Cake & flowers- Kate Campbell, julie hove andersen photography
Kate Campbell, Julie Hove Andersen Photography

This approach ensures that you are making the most of your client’ investments. However, Campbell advises that there are several things to consider before selling the concept of repurposing ceremony flowers, to ensure that the transition flows smoothly.

• Make sure you charge for the increased labor cost of repurposing/flipping the ceremony flowers.

• Arrangements can be moved during a cocktail hour, but there is often not enough time to redesign them before a reception starts.

• If your clients take photos in front of the ceremony arrangements after the ceremony, there may not be enough time to move the arrangements to the reception. Partner with the wedding planner, coordinator and/or photographer to make sure there is enough time for the transition to happen.

While these larger moments are exciting and on trend, some couples will prefer simpler accents. If a client still wants flowers inserted into the cake, it is a good idea to stick to locally and organically grown edible flowers. This may not always be possible, so if you need to insert flowers that are not organically grown, simply insert a toothpick into the base of each bloom, and insert the toothpick into the cake. It’s also a good idea to rinse the flowers and allowing them to dry before adding them to a cake, to wash away any residue or debris from the petals. It is also worth noting that fake cakes are still common in weddings, so knowing if it’s frosting, fondant or polystyrene foam before inserting the flowers is important to know. All these details are crucial, and that’s why it’s important to request the baker’s contact information or, at the very least, the dessert details before planning any of these florals.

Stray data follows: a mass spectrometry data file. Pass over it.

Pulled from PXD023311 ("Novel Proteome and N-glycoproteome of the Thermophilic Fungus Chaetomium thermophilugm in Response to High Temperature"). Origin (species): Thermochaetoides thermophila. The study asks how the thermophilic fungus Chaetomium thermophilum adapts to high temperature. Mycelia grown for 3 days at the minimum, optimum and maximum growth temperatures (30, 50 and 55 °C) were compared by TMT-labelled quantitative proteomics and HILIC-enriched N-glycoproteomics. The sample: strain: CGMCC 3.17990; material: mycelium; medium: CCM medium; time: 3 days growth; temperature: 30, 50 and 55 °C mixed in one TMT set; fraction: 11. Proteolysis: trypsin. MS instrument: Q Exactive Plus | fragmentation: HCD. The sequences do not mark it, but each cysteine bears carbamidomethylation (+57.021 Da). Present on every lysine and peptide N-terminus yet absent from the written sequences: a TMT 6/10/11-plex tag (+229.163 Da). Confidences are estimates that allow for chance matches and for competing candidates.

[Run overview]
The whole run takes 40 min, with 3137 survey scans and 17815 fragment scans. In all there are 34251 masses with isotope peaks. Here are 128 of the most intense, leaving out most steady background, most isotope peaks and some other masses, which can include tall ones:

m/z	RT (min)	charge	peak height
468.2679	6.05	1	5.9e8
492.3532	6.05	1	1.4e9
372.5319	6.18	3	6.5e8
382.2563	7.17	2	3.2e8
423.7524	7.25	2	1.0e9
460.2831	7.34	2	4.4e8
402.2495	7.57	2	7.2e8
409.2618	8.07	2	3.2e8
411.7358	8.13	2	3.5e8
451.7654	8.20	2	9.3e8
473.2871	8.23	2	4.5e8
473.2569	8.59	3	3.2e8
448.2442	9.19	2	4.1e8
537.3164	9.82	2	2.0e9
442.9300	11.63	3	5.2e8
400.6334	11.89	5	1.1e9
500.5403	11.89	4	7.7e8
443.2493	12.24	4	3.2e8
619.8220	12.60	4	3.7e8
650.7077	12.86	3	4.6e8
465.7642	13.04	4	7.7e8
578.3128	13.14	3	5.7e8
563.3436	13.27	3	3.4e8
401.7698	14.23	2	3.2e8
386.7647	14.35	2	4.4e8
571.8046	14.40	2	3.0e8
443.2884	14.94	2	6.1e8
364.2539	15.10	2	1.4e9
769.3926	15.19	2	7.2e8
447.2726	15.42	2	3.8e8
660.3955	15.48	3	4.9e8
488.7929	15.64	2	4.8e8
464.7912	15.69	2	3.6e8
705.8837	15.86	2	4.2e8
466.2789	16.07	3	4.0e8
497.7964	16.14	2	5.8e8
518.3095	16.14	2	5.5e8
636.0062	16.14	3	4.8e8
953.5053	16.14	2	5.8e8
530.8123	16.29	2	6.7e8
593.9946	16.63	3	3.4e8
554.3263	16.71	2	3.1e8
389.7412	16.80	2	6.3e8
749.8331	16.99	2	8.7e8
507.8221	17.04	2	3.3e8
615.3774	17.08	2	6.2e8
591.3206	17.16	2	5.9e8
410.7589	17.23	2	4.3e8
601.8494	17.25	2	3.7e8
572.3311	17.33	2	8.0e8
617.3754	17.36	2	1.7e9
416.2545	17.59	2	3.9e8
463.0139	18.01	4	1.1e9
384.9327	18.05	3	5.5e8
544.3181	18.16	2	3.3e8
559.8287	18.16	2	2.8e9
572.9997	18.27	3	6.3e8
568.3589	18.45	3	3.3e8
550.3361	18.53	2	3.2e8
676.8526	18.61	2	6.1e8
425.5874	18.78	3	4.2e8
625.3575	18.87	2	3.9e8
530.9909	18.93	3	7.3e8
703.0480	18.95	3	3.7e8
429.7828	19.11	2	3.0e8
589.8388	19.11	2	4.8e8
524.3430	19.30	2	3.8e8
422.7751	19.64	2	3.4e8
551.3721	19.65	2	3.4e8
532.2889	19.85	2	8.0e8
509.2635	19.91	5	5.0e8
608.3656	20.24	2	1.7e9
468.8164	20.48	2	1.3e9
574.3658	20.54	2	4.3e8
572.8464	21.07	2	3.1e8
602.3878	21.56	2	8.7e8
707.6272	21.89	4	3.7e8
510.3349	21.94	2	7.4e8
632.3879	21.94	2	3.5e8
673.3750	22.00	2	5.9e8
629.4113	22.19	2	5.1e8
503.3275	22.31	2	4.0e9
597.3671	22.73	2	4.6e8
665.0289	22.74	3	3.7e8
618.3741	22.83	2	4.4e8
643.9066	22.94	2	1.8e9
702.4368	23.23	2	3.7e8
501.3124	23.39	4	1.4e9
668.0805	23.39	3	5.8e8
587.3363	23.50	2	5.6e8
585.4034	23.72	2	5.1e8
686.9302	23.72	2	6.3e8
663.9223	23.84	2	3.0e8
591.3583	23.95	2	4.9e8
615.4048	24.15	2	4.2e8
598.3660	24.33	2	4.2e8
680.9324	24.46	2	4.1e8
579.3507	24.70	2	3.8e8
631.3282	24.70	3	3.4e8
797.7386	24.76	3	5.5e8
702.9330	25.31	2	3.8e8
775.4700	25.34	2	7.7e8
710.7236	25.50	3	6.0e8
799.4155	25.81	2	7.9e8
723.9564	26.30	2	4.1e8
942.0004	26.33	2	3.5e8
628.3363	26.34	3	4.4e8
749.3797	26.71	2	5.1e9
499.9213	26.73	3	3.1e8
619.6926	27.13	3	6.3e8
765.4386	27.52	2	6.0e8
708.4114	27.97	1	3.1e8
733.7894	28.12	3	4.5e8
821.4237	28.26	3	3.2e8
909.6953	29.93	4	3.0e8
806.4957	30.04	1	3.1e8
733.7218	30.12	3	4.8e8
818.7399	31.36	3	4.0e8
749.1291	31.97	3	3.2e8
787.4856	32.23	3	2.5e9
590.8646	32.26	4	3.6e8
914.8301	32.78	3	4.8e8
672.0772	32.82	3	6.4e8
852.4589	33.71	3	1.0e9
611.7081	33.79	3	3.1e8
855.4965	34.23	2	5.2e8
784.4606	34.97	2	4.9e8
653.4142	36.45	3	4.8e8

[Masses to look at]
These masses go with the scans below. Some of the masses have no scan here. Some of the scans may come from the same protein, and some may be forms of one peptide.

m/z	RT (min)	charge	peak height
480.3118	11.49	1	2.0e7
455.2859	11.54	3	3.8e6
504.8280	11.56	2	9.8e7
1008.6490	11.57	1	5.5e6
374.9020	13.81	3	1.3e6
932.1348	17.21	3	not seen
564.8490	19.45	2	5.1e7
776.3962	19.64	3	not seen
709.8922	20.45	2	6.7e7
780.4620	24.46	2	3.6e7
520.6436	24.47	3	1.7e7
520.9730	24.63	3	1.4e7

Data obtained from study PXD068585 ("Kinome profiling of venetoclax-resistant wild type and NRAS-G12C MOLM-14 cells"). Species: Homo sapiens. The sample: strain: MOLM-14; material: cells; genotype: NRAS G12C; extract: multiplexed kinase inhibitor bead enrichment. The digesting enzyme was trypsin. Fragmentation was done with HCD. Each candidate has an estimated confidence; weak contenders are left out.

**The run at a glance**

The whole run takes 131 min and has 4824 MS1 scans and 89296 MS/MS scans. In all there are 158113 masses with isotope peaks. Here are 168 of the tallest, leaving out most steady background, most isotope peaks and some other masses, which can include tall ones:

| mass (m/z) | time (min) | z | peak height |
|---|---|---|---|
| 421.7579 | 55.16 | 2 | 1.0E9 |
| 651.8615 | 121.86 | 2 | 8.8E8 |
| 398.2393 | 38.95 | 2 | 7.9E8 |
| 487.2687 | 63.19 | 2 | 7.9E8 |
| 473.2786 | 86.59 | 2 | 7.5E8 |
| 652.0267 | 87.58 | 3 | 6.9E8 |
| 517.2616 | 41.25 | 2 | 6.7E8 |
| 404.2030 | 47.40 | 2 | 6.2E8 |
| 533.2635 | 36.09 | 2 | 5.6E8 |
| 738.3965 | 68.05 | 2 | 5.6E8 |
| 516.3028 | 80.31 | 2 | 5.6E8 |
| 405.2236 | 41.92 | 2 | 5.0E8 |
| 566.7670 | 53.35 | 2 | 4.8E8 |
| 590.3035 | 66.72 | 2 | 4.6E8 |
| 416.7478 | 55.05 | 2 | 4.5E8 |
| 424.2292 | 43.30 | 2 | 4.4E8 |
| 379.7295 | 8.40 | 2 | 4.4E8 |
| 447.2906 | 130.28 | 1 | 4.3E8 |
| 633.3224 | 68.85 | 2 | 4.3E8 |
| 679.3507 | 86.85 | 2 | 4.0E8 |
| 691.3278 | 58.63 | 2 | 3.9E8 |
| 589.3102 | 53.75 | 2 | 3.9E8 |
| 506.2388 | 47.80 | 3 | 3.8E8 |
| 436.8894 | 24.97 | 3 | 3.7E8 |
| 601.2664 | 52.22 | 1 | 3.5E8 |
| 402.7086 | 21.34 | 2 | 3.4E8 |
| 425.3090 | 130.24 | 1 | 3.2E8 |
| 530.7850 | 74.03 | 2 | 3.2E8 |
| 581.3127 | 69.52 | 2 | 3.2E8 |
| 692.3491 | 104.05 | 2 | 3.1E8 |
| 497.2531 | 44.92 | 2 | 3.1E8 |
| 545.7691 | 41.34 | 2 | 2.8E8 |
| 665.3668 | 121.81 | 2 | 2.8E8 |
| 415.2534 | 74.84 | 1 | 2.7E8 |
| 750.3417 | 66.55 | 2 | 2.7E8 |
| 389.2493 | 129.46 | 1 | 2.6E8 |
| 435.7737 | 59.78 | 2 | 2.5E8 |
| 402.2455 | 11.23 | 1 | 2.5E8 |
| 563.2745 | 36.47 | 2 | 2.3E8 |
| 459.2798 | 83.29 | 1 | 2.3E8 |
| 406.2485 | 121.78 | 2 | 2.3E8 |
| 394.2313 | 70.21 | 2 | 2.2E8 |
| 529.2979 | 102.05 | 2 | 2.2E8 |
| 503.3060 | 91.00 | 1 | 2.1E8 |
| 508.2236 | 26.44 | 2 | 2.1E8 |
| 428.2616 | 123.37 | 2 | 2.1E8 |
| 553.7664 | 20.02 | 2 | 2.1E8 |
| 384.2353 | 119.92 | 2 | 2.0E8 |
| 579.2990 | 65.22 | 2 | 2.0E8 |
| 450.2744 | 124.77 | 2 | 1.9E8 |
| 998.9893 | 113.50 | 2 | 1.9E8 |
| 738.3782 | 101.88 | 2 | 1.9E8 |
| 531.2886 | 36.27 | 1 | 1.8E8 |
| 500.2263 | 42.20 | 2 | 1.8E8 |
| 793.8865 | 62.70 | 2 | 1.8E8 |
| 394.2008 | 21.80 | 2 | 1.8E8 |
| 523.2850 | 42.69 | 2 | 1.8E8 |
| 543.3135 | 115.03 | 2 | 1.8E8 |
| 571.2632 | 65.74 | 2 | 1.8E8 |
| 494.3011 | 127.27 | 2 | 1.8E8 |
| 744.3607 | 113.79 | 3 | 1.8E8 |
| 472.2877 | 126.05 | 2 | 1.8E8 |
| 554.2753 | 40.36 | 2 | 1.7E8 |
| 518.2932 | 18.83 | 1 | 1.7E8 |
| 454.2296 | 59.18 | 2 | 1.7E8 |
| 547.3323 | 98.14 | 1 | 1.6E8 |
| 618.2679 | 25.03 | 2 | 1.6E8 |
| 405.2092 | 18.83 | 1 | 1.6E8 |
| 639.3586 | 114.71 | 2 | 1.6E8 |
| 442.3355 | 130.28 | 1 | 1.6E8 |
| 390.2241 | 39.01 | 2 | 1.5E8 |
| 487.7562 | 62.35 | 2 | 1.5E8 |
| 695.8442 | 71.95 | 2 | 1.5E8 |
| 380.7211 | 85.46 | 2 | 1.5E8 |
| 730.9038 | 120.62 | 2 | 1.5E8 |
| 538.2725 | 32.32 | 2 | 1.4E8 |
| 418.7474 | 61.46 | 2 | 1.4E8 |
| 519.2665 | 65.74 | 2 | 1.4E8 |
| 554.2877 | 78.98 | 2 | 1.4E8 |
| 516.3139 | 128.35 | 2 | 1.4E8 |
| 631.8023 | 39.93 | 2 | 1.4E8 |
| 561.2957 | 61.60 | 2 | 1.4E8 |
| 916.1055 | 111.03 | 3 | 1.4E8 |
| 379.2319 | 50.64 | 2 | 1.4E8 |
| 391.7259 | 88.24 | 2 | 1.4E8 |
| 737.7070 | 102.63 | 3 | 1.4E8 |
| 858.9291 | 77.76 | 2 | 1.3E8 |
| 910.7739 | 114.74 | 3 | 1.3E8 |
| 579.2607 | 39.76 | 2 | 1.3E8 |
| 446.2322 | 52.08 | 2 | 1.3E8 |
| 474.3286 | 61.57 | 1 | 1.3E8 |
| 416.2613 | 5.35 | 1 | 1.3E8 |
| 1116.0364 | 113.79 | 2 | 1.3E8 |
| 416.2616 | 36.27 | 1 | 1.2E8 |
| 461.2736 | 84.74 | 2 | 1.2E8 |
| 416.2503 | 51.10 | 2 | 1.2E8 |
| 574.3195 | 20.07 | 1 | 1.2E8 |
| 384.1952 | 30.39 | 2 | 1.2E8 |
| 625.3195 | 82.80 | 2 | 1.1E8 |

There are endless opportunities within weddings for flowers and floral décor, but attaching your designs to moments within a reception can be one of the most powerful tools in your tool kit. Elevating important moments such as the cake cutting is a no-brainer and can be an effective way to grow your weddings to a level that meets the trends of today’s events—events that are focused on experiences, both culinary and aesthetic. An, it goes without saying, these concepts can be achieved with budgets big and small.

The collaboration of florists and bakers is one we should all explore, to grow these curated moments within our industry. Let them eat cake!

20 Edible Flowers (and 13 to Avoid)


Carnation, Pink (Dianthus)

• Cornflower, Bachelor’s button (Centaurea)


Forget-me-not (Myosotis)


Fuchsia (lady’s eardrops)

Gardenia (Cape jasmine)

• Geranium, esp. scented (Pelargonium)

Gladiolus (sword lily)

Hibiscus (mallow, rose mallow)

Hollyhock (Alcea)

• Honeysuckle (Lonicera)

• Lilac (Syringa)


• Nasturtium (Tropaeolum)

• Pansy, Violet (Viola)

Peony (Paeonia)

• Rose (Rosa)

Sunflower (Helianthus)

Poisonous/Toxic Flowers to Avoid

• Bluebell (Endymion)


• Daffodil (Narcissus)



• Foxglove (Digitalis)


• Larkspur (Consolida)

• Lily-of-the-valley (Convallaria)

• Oleander (Nerium)

Poppy (Papaver)



For a list of more than 100 flowers and plants that have edible parts, along with their “flavors” and usage suggestions, visit

Source: Thompson & Morgan